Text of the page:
84 results match your criteria Typhlitis Imaging

Diagnosis and management of acute appendicitis in 21 pediatric hematology and oncology patients at a tertiary care cancer center.

Sci Rep 2021 Jun 9;11(1):12170. Epub 2021 Jun 9.

Department of Pediatric Hematology and Oncology, St. Anna Children's Hospital, Medical University of Vienna, Kinderspitalgasse 6, 1090, Vienna, Austria.

Acute appendicitis is a rare gastrointestinal complication of anti-cancer chemotherapy and hematopoietic stem cell transplantation. Among a cohort of 2341 hemato-oncologic patients at a pediatric tertiary care cancer center, we identified 21 patients (0.9%) with 23 episodes of acute appendicitis, based on pathological imaging of the appendix and clinical findings. Read More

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Combination of Common Problem in a Rare Disease: Right Iliac Fossa Pain in a Chronic Myeloid Leukemia Patient.

Cureus 2020 Nov 17;12(11):e11523. Epub 2020 Nov 17.

Acute Care Surgery, Hamad Medical Corporation, Doha, QAT.

Abdominal symptoms in patients with hematological malignancies can occur due to an array of pathologies. Two diagnoses with similar presentation albeit, generally opposite treatment modalities, are typhlitis (inflammation of cecum) and acute appendicitis. Both diagnoses have to be kept in mind in such a patient presenting with right lower quadrant (RLQ) pain. Read More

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November 2020

Intussusception caused by typhlitis: a rare complication in a patient with acute lymphoblastic leukemia after chemotherapy.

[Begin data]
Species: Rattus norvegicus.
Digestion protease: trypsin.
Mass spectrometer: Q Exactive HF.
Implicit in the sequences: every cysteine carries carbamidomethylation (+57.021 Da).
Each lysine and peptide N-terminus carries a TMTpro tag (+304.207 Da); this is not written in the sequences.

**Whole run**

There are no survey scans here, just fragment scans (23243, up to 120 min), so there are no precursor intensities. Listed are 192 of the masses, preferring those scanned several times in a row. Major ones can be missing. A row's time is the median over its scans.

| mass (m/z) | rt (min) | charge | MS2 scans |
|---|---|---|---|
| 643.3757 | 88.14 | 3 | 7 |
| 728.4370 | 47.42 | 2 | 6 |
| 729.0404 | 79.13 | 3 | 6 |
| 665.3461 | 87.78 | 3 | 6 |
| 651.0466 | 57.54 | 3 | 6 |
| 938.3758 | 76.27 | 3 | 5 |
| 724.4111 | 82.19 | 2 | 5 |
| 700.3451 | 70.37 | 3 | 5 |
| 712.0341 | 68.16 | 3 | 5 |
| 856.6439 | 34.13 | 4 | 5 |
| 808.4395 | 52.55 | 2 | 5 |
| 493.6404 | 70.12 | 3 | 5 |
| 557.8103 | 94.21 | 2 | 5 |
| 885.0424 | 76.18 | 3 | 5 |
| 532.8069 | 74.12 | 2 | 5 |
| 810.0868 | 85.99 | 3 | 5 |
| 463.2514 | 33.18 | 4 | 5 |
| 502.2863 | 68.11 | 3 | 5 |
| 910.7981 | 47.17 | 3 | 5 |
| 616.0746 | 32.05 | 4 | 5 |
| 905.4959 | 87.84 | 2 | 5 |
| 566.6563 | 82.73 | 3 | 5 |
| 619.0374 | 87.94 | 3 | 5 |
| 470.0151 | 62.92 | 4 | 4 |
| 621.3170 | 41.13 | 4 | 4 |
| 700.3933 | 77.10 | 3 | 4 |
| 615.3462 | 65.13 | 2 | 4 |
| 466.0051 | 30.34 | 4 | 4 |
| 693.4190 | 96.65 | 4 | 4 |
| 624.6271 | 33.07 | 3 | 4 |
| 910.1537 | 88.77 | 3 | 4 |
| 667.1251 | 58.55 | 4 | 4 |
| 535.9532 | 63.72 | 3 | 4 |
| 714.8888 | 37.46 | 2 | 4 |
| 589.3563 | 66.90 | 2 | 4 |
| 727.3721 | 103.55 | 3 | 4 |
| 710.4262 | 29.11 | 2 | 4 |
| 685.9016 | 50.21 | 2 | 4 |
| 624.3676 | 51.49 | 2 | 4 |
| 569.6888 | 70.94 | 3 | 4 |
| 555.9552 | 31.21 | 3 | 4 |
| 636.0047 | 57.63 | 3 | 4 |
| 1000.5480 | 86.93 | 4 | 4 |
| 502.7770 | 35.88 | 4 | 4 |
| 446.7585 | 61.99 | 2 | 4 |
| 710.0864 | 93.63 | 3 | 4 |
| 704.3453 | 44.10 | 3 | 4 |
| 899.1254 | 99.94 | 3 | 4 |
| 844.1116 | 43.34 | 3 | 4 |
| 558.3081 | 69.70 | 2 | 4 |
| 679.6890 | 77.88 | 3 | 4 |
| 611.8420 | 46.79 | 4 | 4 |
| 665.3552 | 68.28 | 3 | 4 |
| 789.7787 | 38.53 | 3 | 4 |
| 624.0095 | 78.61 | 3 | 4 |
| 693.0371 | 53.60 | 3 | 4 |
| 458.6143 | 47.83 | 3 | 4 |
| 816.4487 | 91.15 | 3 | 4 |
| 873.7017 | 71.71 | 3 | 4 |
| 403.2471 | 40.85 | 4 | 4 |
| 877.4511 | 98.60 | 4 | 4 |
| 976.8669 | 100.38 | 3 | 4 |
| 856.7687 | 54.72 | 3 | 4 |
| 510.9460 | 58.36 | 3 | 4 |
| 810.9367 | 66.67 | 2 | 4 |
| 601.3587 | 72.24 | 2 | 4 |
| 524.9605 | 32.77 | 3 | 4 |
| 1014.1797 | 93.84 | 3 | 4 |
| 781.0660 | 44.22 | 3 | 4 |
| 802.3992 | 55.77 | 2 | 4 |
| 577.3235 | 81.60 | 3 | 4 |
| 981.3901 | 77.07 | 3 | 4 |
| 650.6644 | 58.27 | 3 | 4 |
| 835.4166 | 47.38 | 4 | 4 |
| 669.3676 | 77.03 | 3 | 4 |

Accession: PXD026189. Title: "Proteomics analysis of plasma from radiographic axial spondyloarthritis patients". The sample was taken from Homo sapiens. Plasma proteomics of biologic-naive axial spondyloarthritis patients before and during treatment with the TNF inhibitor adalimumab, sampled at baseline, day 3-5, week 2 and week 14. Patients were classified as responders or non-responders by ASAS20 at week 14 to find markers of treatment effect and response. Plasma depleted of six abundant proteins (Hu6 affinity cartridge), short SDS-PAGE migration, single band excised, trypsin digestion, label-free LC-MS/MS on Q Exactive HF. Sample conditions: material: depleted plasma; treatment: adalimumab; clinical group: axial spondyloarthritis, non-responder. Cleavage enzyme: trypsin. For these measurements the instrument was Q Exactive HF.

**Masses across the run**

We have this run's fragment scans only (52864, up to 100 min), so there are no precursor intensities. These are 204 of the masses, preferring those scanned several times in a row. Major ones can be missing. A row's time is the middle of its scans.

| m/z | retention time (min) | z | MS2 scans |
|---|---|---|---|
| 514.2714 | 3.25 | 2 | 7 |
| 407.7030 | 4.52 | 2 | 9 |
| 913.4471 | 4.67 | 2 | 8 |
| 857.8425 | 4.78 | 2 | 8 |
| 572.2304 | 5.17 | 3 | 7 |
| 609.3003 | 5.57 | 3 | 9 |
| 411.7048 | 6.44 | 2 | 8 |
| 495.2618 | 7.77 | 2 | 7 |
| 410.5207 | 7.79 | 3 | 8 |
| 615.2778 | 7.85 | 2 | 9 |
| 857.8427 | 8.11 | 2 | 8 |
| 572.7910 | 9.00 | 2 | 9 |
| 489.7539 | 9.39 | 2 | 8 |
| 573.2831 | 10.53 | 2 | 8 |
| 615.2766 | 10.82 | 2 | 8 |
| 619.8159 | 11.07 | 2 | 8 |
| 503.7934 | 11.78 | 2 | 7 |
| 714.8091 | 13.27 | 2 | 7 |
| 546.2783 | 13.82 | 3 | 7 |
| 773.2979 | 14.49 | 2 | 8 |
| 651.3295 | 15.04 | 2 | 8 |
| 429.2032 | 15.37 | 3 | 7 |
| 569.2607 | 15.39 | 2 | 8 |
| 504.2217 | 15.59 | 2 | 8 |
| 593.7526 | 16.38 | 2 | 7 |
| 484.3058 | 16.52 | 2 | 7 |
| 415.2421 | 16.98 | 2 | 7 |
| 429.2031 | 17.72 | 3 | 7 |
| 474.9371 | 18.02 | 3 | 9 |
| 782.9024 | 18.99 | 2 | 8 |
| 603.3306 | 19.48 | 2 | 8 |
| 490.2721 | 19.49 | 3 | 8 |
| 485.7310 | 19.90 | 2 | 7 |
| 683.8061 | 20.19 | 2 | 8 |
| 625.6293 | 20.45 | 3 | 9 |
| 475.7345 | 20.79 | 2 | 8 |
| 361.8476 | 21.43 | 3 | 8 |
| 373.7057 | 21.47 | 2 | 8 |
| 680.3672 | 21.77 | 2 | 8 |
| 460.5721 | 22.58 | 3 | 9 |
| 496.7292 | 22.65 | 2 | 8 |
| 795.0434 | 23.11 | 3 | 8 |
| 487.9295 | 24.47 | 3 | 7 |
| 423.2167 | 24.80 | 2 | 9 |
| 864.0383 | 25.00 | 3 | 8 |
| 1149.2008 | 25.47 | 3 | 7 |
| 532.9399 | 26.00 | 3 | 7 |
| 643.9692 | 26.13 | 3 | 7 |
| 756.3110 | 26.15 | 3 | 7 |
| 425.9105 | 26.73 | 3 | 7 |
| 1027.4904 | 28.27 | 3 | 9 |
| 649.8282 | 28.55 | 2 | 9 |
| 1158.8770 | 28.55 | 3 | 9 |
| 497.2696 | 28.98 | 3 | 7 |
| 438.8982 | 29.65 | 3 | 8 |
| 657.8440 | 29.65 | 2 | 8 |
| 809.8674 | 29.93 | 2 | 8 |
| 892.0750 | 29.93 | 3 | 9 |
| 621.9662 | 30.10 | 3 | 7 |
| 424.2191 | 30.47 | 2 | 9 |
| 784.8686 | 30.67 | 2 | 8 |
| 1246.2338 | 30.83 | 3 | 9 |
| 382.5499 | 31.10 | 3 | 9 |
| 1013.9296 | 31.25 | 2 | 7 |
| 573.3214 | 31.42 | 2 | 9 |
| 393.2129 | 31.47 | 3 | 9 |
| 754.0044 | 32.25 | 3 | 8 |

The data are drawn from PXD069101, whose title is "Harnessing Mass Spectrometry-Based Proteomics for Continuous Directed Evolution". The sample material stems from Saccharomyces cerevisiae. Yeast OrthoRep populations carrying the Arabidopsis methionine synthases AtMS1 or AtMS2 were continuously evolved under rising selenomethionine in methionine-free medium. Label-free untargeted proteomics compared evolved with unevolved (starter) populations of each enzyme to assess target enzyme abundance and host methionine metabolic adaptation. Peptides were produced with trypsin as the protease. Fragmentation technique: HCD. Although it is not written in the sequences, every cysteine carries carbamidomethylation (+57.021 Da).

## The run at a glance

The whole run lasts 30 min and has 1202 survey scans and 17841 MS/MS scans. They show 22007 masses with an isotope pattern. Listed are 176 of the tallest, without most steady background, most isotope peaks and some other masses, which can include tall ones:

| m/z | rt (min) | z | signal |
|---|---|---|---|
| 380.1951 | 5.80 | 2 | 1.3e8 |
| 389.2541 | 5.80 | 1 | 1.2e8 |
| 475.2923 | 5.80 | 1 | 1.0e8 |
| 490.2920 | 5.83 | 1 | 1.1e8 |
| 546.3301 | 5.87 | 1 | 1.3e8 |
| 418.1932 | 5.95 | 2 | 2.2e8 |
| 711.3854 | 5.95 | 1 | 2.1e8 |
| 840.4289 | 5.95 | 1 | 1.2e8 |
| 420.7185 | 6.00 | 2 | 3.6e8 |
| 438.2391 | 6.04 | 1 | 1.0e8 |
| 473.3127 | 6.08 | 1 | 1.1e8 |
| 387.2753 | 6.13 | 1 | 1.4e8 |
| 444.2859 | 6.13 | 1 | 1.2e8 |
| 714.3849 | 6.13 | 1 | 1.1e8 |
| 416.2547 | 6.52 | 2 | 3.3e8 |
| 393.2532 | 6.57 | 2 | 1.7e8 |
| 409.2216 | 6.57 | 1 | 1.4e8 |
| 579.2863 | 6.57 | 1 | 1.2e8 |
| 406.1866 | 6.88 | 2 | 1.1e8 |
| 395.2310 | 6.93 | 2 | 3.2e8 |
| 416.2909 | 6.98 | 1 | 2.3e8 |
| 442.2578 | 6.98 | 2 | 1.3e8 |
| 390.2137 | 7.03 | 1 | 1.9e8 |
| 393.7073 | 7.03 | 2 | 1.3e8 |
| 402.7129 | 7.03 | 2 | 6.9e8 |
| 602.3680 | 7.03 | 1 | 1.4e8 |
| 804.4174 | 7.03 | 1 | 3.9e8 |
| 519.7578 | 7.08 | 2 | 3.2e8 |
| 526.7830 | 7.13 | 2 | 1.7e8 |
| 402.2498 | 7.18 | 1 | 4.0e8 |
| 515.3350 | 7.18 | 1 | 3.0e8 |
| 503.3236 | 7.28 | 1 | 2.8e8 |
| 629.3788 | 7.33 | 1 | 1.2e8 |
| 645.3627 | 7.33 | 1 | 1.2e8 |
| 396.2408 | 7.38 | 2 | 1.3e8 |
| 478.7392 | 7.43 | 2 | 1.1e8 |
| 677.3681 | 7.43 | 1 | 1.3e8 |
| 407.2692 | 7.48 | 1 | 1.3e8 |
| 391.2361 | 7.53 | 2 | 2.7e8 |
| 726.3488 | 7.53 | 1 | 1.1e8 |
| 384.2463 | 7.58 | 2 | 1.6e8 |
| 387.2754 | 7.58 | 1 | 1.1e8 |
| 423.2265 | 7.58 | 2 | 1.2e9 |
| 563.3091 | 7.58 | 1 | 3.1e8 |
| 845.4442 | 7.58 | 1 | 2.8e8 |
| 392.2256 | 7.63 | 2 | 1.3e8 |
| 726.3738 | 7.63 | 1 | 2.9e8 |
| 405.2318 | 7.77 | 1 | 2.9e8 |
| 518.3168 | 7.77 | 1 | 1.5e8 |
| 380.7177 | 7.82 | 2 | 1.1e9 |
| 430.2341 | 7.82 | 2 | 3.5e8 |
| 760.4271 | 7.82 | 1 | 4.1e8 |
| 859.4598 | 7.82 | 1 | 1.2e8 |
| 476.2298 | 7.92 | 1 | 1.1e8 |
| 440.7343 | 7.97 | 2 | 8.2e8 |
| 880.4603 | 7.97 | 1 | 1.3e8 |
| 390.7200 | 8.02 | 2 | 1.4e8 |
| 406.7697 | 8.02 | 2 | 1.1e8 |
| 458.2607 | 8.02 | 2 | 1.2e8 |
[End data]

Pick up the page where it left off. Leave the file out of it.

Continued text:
Int J Colorectal Dis 2019 Oct 11;34(10):1815-1818. Epub 2019 Sep 11.

Division of Hematology and Oncology, Department of Internal Medicine, National Cheng Kung University Hospital, College of Medicine, National Cheng Kung University, Tainan, Taiwan.

Introduction: Intussusception, which is common in pediatric patients but rare in adults with leukemia, usually presents with an intralumenal lesion as a lead point in adults.

Case Report: We herein report the case of a 38-year-old female who developed right lower quadrant abdominal pain and fever on day 16 of chemotherapy. Abdominal computed tomography showed ileocecal intussusception. Read More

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October 2019

Clostridium difficile colitis: CT findings and differential diagnosis.

Radiol Med 2019 Dec 13;124(12):1185-1198. Epub 2019 Jul 13.

Department of Radiology, Azienda Ospedaliero-Universitaria Careggi, Largo G.A. Brambilla 3, 50134, Florence, Italy.

Clostridium difficile infection (CDI) is a severe and potentially deadly infectious colitis whose incidence is dramatically increasing in the last decades, with more virulent strains. CDI should be suspected in case of unexplained diarrhea and abdominal pain in patients with a recent history of antibiotic use and healthcare exposures; diagnosis is based on a combination of clinical and laboratory findings with demonstration of C. difficile toxins by stool test. Read More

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December 2019

Ultrasound diagnosis of typhlitis.

J Ultrasound 2019 Mar 27;22(1):103-106. Epub 2018 Oct 27.

Department of Radiology-Ospedale del Mare-ASL NA1 Centro-Napoli, Naples, Italy.

Purpose: Typhlitis, also known as neutropenic colitis, is a rare inflammatory condition and a potentially life-threatening disease process that typically involves the cecum. Delay in diagnosis may lead to a fatal prognosis with a death rate of 21-48%. Ultrasound evaluation of right lower quadrant may lead to an accurate and rapid diagnosis. Read More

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Rectal perforation following paclitaxel and carboplatin chemotherapy for advanced ovarian cancer: a case report and review of the literature.

J Med Case Rep 2018 Aug 16;12(1):221. Epub 2018 Aug 16.

Department of Colorectal Surgery, Westmead Hospital, Cnr Hawkesbury Road and Darcy Road, Westmead, NSW, 2145, Australia.